I begrudgingly admit that technology has made a few things in my life easier. Specifically, I no longer have to pick up the phone, dial the number to my bank, then enter my twelve digit account number to get my balance. I simply pull it up online.
And over the past two days I have learned about this thing called a “convenience” fee, which implies our lives will be easier because of it. Or so I thought.
So years ago, if I wanted to attend a concert I was forced to leave my home and go to the local Smithtix, which was the service center at Smith’s grocery store, which here in Denver is King Soopers. If the ticket cost $30, I gave them $30. I took the tickets home and put them someplace safe until the night of the concert.
If it was a band I really liked, and wanted great seats, I could suffer the inconvenience of lining up at the record store at midnight the day the tickets went on sale. It was brutal standing in line with other fans, usually the band’s music blasting from a number of boom boxes. Eating and dancing and chatting about how exciting the concert would be. Oh, the horrible experience and inconvenience.
Then there was the worst possible inconvenience. I would be sitting home with a full weekend of boredom planned. Nothing to do and no money to spend. When horror of horrors, a friend would call. “My wife/husband/kid is sick and I can’t go to this concert. Do you want the tickets?” It was so inconvenient to drive over to their house and pick up the tickets.
Those days are gone now though, thanks to the concept that computers are the easiest way to do things. Here I must apologize for the length and detail of this post, but I want to make sure every single establishment that has made my life “convenient” over the last two days gets their due recognition. So here we go.
Robert and I decided to go to the Luke Bryan concert at Dicks Sporting Goods Park. We’re not really Luke Bryan fans, but we are Little Big Town fans and they are his guests. So I go to the Dicks Sporting Goods Park website. Click on tickets. Purchase. So far pretty convenient. I am redirected to a web page for Altitude Tickets, and see that each ticket, which costs $39.50, will be assessed an $11.20 “convenience fee.” Oh hell no. I search the website for box office information, hoping I might just go down and pick some up after work. This is verbatim what I found.
“Tickets may be purchased for all events at Dick’s Sporting Goods Park through Altitude Tickets. Tickets can be purchased in person at the Dick’s Sporting Goods Box Office, by calling Altitude Tickets at 1.866.461.6556, or by visiting AltitudeTickets.com.”
Tickets can NOT actually be purchased in person. I could however buy the tickets online, and pick them up in person at the will call booth, for a small fee of $25. I carried on through the website, resigned to paying the $11.20 fee.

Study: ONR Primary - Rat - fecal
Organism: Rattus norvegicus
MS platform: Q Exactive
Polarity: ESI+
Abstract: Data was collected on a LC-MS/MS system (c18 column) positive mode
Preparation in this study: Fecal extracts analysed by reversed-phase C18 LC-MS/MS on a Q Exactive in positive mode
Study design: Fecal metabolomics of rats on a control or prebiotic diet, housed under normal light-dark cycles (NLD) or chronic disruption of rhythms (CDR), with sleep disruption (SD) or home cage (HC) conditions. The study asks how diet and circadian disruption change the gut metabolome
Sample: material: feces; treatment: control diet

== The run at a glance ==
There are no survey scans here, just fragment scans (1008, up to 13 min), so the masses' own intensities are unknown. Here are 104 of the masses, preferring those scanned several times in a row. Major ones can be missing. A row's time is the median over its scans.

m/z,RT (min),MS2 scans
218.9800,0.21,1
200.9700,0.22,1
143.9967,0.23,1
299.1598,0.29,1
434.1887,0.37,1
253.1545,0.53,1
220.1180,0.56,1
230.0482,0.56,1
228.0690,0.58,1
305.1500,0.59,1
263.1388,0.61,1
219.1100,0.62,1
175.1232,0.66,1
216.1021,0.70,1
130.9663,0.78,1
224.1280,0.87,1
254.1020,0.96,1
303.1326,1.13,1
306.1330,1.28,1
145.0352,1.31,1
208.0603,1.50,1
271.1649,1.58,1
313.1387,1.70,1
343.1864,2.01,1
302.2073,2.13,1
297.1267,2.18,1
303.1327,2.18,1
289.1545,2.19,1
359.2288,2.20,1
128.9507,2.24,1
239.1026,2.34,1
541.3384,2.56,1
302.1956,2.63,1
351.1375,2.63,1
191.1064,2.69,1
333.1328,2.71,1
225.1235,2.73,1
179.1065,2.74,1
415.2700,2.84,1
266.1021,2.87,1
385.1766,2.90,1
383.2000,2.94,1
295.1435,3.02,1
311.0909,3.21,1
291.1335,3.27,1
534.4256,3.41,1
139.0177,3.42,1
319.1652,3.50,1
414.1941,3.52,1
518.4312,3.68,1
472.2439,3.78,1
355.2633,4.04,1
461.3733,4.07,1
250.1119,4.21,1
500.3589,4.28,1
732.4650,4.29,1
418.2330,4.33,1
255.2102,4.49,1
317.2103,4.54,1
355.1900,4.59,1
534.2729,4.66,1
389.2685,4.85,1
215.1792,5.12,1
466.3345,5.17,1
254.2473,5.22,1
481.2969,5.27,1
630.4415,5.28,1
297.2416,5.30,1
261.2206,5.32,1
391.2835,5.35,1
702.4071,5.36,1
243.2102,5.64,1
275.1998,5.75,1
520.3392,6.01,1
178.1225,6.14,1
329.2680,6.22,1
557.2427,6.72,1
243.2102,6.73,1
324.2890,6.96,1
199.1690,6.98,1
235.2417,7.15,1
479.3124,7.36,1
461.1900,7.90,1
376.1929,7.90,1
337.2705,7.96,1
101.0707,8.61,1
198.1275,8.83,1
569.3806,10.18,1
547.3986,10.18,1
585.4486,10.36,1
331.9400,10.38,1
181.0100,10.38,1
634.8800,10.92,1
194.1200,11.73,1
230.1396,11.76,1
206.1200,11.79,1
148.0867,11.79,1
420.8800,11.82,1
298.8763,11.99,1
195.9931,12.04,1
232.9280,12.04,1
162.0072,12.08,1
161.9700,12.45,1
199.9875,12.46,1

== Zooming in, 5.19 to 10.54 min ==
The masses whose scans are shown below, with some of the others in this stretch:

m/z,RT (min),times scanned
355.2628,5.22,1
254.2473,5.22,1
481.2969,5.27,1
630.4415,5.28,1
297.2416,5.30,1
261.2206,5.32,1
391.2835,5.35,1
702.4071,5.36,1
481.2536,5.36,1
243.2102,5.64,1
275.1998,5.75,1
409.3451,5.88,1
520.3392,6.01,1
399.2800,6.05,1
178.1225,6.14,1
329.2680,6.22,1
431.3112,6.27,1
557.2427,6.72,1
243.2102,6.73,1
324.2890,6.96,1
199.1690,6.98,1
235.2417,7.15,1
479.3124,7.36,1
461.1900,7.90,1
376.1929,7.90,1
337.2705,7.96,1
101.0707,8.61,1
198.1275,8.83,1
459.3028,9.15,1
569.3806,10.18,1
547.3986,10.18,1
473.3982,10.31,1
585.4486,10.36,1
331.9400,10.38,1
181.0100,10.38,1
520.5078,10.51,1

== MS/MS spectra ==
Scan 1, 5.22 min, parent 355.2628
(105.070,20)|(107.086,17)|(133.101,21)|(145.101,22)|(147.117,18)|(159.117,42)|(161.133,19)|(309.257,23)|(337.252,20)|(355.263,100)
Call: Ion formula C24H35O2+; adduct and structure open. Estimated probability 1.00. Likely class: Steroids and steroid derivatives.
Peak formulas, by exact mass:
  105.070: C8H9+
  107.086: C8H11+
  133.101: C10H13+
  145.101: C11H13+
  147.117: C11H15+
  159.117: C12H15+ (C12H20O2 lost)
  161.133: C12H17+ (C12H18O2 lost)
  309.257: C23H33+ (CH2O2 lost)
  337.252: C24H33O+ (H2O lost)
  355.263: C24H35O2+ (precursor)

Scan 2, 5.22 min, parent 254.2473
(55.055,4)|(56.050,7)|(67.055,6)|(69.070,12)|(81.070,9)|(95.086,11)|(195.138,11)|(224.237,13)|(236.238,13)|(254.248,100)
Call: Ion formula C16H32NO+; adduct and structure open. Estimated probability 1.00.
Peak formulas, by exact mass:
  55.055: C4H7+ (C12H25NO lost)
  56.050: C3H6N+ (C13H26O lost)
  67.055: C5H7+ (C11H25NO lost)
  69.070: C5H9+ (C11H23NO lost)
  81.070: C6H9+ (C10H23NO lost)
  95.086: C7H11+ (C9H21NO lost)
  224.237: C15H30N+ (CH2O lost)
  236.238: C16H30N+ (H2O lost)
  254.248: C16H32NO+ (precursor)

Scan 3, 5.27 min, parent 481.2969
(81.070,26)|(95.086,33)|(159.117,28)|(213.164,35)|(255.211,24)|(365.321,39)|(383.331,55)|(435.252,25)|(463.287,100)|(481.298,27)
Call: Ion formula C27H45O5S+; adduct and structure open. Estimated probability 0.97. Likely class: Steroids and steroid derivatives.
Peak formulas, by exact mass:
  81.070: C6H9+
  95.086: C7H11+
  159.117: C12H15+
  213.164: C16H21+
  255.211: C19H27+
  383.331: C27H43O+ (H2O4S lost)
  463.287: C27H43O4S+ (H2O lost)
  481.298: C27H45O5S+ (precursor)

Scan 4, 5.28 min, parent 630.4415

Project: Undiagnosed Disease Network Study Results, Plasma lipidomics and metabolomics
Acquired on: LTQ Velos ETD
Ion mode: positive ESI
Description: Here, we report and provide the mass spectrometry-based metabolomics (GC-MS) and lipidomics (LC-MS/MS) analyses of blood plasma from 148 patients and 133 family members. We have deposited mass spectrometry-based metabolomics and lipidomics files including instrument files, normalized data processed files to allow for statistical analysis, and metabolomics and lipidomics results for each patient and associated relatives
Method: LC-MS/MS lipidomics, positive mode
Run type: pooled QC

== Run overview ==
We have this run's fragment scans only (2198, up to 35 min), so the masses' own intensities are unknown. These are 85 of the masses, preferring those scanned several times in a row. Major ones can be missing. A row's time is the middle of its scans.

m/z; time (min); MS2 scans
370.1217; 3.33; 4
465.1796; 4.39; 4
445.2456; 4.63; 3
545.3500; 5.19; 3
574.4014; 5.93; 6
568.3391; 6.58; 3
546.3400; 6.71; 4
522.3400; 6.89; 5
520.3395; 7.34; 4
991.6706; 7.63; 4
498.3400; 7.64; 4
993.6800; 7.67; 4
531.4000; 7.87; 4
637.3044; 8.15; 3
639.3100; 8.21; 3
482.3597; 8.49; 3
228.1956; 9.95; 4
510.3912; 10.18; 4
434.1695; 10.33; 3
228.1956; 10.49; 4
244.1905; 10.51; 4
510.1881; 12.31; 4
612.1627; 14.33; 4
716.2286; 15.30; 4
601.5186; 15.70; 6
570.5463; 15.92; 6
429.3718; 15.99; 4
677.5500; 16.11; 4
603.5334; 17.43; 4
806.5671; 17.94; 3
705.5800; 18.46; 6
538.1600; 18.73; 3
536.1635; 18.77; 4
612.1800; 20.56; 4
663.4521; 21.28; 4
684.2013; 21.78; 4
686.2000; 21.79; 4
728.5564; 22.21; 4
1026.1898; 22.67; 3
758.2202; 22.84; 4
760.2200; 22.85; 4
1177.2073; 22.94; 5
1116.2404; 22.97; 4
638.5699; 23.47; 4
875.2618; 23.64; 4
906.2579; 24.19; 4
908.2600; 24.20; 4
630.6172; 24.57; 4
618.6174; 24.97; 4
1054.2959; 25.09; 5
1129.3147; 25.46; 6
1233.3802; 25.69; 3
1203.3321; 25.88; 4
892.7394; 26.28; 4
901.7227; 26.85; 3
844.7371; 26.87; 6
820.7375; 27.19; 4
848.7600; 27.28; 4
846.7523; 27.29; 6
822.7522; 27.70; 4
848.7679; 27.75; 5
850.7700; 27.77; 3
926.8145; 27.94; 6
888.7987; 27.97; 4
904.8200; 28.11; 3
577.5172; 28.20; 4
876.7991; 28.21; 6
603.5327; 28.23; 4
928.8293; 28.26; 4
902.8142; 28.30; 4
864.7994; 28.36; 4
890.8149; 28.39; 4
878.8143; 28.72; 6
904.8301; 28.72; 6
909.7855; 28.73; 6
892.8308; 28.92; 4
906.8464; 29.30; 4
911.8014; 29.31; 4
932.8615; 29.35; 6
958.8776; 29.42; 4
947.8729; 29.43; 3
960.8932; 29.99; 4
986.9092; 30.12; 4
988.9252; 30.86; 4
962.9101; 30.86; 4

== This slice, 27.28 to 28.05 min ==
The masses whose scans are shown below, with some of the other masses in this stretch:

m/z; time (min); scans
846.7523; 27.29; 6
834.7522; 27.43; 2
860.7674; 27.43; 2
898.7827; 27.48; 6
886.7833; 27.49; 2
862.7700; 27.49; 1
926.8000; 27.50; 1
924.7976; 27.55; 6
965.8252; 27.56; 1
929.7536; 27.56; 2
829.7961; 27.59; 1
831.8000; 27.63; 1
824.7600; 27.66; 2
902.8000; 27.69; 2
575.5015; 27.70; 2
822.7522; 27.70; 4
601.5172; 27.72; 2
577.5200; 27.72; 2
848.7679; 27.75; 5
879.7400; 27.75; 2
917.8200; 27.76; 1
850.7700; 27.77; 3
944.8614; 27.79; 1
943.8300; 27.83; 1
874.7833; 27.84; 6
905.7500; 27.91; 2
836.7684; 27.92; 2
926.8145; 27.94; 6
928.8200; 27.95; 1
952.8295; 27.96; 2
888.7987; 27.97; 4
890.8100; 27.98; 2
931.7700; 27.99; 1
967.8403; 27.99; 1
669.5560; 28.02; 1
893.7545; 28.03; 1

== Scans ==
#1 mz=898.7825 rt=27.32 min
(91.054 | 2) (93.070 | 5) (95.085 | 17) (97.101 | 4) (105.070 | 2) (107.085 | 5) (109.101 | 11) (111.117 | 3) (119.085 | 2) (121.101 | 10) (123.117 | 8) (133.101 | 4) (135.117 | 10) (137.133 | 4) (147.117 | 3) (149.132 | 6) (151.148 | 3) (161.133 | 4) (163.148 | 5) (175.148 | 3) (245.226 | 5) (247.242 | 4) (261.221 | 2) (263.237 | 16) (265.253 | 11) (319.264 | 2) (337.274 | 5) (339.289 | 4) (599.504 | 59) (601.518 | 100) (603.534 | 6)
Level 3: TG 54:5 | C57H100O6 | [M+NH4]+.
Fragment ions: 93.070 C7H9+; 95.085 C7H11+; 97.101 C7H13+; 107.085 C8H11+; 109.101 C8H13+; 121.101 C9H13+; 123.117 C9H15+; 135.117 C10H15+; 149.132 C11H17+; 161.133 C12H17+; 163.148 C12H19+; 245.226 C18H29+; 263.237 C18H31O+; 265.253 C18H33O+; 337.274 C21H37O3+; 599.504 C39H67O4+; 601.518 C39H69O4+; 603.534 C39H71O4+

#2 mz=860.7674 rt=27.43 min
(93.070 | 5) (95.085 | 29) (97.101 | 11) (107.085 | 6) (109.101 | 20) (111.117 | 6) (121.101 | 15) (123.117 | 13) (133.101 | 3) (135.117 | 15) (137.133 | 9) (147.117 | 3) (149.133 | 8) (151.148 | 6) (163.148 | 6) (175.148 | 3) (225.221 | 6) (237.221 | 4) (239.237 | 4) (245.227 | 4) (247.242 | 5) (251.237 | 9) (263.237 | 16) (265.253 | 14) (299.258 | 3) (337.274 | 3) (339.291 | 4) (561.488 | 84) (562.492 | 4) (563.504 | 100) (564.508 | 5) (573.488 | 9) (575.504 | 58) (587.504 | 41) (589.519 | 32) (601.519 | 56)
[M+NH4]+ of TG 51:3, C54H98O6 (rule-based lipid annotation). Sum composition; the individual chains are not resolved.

Turns out I had exactly three minutes to complete this transaction before the computer signed me out. This process involved answering two questions to prove I wasn’t a robot. Then entering all my personal information, then all of the credit card information and three more personal security questions. I failed miserably. Twice. Even with Robert sitting next to me and prompting me as we went, there was no possible way we could get it done in three minutes.
We realized that in order to get our tickets, Altitude was forcing us to a website called Flash Seats. So, being the relatively smart people we are, we venture into the Flash Seats website and created an account there. Then went back to Altitude and started the process all over again. Finally success!
The emails started pouring in that we now had an account with Altitude, and Flash Seats, and we had purchased tickets. And both sites had all of our personal and credit card information. None of the emails gave us an option to print our tickets. Finally we found in small writing that we now had to download the Flash Seats app on Robert’s phone in order to have access to our tickets. We followed the link they sent us, and could see our account and that we had purchased the tickets, but no bar code or option to print tickets.
Exhausted and frustrated, we went to bed. I wrote down three service numbers, a physical address and several confirmation numbers, and assured Robert I would return at the end of the day with tickets in hand.
I will spare you the gory details of my multiple calls to service centers. The end result was this: we either download the app and hope our phone has service at the venue, or bring the credit card we bought them with to be swiped, yet again, at the venue, or pay the $25 and pick them up at Will Call. There was absolutely, positively no way to print tickets. Simply couldn’t be done they said.
I get home and deliver the news to Robert, who is holding two pages of printed material explaining how and where to park, how to get there, and how if we use our new accounts we get $5 off on parking. But nowhere could they have printed a freakin’ little barcode for us to get in. And there was no sign of the app we thought we downloaded.
We clearly needed vodka. Several drinks later and unsure if we had downloaded the app, I did find a details screen about the Flash Seats service we had been forced to sign up for. There were pages and pages of how to bid on tickets, buy tickets, trade tickets, transfer tickets, search for tickets, and confirmation that no tickets were refundable, however we could certainly give the tickets to someone else, after, of course, they sign up for the service, download the app and for a fee. Finally, ten pages down, I found how to use our tickets at the venue.